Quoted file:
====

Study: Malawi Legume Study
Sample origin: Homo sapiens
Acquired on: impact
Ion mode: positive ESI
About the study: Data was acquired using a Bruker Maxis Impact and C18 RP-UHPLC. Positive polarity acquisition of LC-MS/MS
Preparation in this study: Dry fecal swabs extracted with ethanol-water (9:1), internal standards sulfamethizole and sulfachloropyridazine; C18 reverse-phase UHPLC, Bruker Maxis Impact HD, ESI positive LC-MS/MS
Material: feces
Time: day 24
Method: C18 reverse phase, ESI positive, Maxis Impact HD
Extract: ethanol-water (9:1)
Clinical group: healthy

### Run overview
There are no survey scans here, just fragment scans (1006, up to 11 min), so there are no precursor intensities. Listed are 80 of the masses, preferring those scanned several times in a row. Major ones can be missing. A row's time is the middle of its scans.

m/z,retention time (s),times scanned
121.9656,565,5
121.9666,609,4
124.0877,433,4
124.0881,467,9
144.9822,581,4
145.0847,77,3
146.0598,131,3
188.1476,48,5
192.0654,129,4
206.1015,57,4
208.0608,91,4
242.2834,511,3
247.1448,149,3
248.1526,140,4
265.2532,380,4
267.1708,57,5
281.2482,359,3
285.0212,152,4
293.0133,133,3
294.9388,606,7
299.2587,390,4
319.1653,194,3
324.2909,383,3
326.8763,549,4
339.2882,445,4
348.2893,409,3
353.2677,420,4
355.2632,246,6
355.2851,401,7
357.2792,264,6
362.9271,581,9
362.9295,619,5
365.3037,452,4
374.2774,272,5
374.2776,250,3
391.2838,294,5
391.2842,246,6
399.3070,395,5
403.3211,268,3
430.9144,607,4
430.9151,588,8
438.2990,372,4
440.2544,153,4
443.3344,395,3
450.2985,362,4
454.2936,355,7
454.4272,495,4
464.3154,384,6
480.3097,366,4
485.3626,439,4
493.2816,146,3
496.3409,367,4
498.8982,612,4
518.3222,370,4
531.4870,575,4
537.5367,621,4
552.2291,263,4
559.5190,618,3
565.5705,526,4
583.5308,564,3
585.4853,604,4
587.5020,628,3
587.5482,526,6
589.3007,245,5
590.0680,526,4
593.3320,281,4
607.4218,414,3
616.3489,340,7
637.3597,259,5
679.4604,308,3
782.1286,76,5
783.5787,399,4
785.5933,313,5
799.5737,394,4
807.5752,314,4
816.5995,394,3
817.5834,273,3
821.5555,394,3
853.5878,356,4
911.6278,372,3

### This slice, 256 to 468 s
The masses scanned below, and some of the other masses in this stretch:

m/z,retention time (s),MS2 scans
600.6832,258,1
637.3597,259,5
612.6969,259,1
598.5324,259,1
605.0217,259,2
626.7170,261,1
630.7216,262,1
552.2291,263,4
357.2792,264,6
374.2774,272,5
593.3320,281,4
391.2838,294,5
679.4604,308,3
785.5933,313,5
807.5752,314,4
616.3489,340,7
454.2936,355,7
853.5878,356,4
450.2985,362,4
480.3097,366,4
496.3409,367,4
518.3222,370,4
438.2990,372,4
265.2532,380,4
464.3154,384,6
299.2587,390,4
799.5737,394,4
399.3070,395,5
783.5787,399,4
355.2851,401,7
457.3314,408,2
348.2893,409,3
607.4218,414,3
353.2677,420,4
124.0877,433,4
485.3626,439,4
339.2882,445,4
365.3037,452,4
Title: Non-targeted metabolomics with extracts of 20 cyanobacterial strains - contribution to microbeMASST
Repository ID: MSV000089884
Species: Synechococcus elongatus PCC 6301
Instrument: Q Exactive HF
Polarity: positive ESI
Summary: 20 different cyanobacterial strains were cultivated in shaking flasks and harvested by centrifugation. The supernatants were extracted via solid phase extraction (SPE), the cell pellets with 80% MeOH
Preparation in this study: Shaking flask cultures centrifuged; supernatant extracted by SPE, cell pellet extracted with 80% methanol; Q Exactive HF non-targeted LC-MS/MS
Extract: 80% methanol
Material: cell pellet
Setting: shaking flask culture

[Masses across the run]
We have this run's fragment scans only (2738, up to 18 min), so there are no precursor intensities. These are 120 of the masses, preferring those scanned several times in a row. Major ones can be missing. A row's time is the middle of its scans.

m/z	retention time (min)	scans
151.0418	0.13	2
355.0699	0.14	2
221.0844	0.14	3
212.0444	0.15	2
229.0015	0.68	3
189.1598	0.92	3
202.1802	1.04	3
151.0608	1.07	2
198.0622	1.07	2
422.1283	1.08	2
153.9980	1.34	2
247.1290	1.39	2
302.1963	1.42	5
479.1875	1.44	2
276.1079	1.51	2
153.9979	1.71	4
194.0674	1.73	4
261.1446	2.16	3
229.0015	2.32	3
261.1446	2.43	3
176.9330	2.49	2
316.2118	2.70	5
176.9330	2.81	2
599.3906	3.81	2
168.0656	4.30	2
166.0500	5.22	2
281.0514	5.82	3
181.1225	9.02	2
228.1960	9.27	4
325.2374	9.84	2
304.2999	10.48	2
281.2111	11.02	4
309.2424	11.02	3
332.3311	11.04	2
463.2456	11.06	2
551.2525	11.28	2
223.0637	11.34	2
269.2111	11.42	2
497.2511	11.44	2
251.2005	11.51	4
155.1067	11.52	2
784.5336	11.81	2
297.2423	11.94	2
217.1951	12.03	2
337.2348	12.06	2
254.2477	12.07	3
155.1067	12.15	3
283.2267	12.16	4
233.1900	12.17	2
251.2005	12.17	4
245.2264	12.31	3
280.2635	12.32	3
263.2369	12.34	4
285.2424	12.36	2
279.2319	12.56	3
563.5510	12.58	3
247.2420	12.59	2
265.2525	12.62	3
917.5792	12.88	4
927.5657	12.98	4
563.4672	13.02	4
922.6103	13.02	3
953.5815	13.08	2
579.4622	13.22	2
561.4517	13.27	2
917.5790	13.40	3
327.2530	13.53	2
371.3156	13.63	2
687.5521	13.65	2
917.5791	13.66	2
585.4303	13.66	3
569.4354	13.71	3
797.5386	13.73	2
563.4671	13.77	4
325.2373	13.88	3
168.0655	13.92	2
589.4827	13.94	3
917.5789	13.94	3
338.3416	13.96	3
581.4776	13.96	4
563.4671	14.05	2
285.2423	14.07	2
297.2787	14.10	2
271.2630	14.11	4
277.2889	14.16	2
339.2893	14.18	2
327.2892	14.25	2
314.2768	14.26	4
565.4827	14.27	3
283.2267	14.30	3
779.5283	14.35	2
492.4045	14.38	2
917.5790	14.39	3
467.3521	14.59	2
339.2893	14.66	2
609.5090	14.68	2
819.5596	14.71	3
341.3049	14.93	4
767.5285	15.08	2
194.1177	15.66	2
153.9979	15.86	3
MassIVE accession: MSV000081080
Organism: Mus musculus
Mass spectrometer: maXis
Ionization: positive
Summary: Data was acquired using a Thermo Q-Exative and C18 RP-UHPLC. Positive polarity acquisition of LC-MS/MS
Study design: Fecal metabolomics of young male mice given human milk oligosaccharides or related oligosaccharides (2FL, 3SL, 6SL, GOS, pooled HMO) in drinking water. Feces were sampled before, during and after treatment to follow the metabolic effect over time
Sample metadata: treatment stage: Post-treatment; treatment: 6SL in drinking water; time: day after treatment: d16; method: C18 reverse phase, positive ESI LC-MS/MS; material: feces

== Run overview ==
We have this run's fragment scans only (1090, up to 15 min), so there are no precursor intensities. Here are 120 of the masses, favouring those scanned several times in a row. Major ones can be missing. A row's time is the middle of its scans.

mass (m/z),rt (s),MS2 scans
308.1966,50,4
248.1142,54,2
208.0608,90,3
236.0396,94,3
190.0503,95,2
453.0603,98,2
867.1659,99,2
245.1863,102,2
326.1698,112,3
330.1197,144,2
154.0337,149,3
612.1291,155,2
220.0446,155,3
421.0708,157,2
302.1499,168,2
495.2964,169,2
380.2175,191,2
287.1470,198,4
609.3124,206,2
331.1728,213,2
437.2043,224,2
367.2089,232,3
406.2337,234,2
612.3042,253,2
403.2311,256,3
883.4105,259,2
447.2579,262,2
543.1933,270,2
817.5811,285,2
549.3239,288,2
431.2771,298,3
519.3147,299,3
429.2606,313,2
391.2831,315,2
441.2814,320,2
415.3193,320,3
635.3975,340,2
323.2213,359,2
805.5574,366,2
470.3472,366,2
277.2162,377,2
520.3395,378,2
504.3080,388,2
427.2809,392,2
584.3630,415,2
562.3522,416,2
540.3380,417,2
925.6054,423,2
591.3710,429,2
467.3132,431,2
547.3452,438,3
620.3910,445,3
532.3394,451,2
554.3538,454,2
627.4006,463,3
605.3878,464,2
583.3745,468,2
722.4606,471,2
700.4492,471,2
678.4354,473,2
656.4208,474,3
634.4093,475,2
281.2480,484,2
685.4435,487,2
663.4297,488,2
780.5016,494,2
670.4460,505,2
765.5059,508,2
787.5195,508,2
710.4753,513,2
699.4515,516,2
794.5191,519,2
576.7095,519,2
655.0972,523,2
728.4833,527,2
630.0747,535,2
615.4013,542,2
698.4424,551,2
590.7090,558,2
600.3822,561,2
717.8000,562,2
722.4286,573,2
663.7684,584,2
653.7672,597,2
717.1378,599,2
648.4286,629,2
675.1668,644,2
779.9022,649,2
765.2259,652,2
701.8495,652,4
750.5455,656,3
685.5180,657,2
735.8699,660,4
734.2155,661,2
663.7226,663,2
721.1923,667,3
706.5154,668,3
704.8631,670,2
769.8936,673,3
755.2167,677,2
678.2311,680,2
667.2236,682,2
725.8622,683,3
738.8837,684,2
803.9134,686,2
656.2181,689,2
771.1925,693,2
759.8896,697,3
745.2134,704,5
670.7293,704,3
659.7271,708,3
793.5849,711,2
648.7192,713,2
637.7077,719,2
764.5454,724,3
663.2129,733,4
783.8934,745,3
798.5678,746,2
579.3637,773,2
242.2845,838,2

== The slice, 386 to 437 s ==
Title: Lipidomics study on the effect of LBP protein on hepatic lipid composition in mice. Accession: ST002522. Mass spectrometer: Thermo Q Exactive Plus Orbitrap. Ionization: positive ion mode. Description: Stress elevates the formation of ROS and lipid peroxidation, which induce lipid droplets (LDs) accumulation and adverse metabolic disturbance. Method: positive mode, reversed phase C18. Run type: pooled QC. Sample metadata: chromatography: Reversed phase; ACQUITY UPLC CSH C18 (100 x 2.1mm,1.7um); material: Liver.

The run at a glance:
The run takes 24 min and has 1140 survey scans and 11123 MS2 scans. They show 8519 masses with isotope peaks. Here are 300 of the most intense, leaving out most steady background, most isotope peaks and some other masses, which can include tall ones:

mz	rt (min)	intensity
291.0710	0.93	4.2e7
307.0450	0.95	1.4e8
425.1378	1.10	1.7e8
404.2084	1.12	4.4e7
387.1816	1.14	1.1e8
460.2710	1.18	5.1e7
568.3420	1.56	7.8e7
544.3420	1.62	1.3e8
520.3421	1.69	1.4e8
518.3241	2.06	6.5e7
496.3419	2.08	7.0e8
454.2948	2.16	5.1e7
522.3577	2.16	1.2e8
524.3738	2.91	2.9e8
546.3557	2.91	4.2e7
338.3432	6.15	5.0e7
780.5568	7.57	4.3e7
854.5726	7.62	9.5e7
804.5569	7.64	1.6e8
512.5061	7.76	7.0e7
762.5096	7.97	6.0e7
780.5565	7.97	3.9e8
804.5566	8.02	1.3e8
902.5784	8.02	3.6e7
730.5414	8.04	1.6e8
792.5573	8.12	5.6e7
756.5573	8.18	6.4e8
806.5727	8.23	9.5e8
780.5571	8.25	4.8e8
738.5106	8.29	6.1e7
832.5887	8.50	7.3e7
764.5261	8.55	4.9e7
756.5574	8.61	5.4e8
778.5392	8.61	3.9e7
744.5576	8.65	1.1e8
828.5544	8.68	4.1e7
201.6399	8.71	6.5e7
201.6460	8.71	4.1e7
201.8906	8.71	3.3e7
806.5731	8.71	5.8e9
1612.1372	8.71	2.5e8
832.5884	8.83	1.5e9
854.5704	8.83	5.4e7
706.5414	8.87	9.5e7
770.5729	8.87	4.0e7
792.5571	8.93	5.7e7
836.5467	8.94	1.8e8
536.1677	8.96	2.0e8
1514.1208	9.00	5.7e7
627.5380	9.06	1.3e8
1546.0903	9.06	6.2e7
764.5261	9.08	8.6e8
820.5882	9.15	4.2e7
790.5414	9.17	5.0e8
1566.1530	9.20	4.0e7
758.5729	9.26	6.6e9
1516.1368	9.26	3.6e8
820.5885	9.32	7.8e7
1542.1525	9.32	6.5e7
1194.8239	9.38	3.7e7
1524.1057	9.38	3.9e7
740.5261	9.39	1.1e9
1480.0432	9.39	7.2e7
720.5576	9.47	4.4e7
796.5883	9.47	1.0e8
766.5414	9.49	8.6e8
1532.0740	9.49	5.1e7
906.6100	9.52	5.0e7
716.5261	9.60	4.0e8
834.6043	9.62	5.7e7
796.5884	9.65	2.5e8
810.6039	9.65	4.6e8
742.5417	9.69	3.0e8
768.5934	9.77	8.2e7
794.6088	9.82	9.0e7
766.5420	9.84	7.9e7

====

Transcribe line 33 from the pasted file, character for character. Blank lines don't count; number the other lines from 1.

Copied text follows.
293.0133,133,3